A new report from the Arab Center for Social Media Advancement, Mapping Segregation: Google Maps and the Human Rights of Palestinians, adds another dimension to contemporary discussions about the weaponisation of social media (and, not incidentally, about Google’s claims of social responsibility).
The report outlines the restrictions imposed by the illegal Israeli occupation of the West Bank on Palestinians, and compares three cartographic apps: Google Maps, Maps.me and Waze. The focus is on what is missing from their digital maps – the misrepresentation or erasure of Palestinian villages (though illegal Israeli colonies are clearly marked) – and the cartographic attenuation of the all-too-real restrictions on the movement of Palestinians. For example:
On routes within the West Bank, Google Maps prioritizes directing users through Israel rather than through the West Bank, even if this adds considerable distance to the journey. The drive from Ramallah to Nablus through the West Bank usually takes 45 minutes, however when using Google Maps, the journey takes a long route through Israel and takes 4.5 hours. In contrast, the shortest route from Ramallah to Bethlehem takes the driver through Jerusalem, which is inaccessible for Palestinian West Bank ID holders. Whenever a route passes through the West Bank, Google Maps shows two warnings on the route description: “This route has restricted usage or private roads” and “This route may cross country borders” and fails to highlight Israeli settlements or checkpoints. Google Maps is unable to calculate routes within Palestinian rural communities, or to and from Gaza, displaying the message “Sorry, we could not calculate driving/walking directions from x to y”. The app offers the option to “add a missing place” and edit information, but this “might take some time to show up on the map” as they must be reviewed first.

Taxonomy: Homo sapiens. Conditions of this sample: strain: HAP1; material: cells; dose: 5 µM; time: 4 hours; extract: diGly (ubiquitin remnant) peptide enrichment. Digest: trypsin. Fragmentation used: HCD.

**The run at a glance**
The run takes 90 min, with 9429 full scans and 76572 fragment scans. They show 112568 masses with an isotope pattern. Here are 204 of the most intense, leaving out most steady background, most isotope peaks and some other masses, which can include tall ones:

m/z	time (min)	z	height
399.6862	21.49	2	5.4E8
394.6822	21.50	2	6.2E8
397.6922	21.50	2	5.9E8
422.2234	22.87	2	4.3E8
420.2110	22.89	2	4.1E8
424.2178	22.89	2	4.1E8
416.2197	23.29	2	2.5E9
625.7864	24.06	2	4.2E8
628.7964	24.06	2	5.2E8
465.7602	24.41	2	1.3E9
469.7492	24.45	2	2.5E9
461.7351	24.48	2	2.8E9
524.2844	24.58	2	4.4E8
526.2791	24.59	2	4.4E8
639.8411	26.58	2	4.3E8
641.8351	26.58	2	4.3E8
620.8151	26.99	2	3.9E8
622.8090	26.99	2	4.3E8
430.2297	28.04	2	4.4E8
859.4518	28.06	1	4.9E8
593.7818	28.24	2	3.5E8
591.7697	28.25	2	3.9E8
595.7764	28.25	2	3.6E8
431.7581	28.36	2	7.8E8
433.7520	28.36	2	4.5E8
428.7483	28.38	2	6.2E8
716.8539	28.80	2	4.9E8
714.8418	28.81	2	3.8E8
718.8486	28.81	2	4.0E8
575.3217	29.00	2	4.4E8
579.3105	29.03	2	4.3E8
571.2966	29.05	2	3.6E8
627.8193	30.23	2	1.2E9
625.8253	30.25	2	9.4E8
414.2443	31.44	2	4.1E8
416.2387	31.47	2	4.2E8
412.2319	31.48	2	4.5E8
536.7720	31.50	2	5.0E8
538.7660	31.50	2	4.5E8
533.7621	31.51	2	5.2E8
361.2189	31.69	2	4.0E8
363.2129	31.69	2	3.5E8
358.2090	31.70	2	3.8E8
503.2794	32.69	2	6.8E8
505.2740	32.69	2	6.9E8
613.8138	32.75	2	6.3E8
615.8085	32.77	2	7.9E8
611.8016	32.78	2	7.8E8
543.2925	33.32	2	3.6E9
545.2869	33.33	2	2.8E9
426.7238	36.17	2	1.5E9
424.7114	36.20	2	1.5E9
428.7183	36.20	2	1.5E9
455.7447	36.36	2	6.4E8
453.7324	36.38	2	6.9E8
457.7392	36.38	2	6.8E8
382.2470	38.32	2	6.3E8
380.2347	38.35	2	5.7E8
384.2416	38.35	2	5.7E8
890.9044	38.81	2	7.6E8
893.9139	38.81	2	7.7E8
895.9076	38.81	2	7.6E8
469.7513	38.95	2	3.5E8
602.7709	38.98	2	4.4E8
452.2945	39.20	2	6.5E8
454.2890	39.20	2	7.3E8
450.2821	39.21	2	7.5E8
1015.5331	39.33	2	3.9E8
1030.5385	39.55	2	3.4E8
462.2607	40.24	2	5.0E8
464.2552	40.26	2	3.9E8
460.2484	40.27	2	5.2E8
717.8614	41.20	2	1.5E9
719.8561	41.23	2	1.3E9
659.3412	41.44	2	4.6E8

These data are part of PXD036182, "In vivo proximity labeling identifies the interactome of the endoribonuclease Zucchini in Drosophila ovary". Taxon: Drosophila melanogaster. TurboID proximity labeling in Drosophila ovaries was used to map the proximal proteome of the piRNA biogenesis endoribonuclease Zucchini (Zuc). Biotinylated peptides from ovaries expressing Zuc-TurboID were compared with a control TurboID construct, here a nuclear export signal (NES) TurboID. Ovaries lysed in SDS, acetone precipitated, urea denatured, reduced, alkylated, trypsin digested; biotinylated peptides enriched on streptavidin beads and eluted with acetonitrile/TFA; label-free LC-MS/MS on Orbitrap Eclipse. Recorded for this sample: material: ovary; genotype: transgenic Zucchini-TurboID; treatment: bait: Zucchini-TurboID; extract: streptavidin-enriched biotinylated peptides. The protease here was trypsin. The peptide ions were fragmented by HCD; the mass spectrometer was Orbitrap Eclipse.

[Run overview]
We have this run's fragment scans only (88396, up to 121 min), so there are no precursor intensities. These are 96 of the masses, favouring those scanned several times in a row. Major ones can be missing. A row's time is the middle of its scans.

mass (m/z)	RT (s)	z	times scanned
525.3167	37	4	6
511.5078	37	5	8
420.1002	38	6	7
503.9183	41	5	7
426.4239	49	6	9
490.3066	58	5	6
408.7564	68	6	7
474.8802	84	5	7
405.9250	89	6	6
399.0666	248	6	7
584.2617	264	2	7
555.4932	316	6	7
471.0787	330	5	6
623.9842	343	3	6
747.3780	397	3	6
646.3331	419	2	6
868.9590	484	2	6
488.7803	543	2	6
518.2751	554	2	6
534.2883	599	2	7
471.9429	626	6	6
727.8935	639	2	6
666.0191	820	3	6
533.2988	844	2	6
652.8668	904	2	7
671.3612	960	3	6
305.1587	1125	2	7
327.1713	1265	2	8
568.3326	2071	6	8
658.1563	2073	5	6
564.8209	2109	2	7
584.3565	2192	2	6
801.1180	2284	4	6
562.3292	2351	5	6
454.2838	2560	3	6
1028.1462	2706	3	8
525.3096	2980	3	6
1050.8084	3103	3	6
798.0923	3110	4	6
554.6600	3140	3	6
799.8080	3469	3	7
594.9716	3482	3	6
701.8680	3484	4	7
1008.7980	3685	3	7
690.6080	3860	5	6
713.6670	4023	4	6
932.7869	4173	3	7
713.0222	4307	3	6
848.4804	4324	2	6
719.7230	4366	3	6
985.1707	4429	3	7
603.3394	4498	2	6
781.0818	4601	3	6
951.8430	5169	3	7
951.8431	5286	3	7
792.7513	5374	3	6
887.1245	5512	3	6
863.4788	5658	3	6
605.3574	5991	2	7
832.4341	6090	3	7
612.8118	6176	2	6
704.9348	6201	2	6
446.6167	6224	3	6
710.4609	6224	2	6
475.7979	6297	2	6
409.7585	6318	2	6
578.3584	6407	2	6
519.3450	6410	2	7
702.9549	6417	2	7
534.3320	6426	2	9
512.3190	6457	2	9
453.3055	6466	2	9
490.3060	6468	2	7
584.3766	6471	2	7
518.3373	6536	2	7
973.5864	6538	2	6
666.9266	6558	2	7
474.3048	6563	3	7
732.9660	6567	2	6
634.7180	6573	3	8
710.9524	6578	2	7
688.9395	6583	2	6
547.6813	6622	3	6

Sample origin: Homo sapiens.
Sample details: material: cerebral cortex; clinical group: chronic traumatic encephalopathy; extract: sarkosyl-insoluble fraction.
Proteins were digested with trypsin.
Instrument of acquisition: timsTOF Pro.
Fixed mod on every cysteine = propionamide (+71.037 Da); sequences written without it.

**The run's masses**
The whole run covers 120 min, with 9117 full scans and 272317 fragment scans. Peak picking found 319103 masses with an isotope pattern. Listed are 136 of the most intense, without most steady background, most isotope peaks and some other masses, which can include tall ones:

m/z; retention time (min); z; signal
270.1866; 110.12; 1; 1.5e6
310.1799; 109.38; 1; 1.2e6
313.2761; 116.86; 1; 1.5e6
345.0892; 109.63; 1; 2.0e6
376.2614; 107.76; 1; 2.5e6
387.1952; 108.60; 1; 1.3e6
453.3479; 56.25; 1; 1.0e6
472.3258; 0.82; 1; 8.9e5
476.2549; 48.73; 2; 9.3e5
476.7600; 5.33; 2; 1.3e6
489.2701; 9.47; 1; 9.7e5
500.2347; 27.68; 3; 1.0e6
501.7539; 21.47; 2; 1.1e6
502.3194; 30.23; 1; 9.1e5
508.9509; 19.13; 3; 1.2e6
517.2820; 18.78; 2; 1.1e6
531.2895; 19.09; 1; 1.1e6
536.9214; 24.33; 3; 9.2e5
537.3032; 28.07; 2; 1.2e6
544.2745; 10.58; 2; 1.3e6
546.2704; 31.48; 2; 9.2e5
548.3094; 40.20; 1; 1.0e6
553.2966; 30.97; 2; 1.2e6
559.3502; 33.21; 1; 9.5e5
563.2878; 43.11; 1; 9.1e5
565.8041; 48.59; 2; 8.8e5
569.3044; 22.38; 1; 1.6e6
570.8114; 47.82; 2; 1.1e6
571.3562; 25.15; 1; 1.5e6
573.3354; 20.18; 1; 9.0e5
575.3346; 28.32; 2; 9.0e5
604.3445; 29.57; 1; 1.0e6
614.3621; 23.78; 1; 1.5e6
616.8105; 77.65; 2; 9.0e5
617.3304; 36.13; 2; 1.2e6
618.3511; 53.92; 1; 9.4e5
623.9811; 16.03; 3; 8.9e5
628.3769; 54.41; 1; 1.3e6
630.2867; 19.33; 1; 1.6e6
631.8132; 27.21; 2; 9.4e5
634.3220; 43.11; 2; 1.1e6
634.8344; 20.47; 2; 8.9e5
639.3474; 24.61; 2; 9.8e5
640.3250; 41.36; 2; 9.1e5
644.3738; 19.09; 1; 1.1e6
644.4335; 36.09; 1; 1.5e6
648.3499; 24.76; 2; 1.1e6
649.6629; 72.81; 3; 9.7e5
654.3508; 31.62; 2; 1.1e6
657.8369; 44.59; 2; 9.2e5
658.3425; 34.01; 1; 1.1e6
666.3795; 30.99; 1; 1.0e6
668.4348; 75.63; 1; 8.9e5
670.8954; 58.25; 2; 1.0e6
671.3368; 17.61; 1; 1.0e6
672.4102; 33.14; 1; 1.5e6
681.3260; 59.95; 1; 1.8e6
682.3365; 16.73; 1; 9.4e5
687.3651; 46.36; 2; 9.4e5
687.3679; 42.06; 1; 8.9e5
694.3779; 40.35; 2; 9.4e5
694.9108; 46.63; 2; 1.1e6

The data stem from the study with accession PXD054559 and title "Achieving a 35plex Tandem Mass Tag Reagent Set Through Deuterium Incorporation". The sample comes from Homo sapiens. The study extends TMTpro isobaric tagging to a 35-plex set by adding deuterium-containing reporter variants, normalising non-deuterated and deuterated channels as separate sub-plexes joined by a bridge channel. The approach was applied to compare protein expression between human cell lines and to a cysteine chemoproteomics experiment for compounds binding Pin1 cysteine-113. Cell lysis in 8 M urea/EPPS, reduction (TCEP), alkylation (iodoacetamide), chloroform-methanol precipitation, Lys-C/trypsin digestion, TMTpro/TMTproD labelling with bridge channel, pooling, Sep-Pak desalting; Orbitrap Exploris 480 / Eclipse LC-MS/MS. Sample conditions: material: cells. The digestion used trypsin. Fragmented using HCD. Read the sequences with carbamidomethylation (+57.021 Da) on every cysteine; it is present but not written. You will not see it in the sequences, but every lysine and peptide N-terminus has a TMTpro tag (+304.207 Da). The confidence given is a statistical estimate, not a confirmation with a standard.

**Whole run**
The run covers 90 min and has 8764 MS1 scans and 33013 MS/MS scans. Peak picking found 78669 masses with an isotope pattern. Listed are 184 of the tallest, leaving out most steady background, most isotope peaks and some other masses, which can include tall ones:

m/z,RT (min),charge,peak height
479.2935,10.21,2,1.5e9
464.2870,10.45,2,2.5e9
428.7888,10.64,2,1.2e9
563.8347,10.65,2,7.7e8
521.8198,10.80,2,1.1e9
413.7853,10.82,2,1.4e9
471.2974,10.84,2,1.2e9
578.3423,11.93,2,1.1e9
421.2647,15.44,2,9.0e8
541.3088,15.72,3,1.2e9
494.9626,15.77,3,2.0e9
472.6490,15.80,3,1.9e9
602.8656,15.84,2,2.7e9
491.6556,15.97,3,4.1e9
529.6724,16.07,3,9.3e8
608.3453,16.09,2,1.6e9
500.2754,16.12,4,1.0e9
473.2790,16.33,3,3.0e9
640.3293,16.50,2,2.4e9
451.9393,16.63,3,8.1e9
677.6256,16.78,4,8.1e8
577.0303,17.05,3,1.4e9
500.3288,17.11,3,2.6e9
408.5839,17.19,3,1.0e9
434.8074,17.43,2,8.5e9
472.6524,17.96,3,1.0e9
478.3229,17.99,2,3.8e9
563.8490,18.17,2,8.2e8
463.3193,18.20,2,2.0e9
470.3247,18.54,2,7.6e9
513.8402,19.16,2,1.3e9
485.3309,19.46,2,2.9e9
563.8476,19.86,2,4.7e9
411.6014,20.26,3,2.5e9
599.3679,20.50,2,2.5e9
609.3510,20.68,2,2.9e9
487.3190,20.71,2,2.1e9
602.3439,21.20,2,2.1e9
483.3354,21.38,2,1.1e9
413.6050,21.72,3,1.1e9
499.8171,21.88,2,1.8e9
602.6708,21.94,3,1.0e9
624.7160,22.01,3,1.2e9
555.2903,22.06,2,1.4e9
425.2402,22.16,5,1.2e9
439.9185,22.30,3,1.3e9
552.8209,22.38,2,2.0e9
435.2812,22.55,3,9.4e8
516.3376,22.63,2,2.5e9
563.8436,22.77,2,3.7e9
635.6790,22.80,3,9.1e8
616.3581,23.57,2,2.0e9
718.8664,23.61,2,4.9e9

More from +972 magazine here.
If you haven’t done this before, try putting “Palestine” into the search box on Google Maps: the report discusses that too.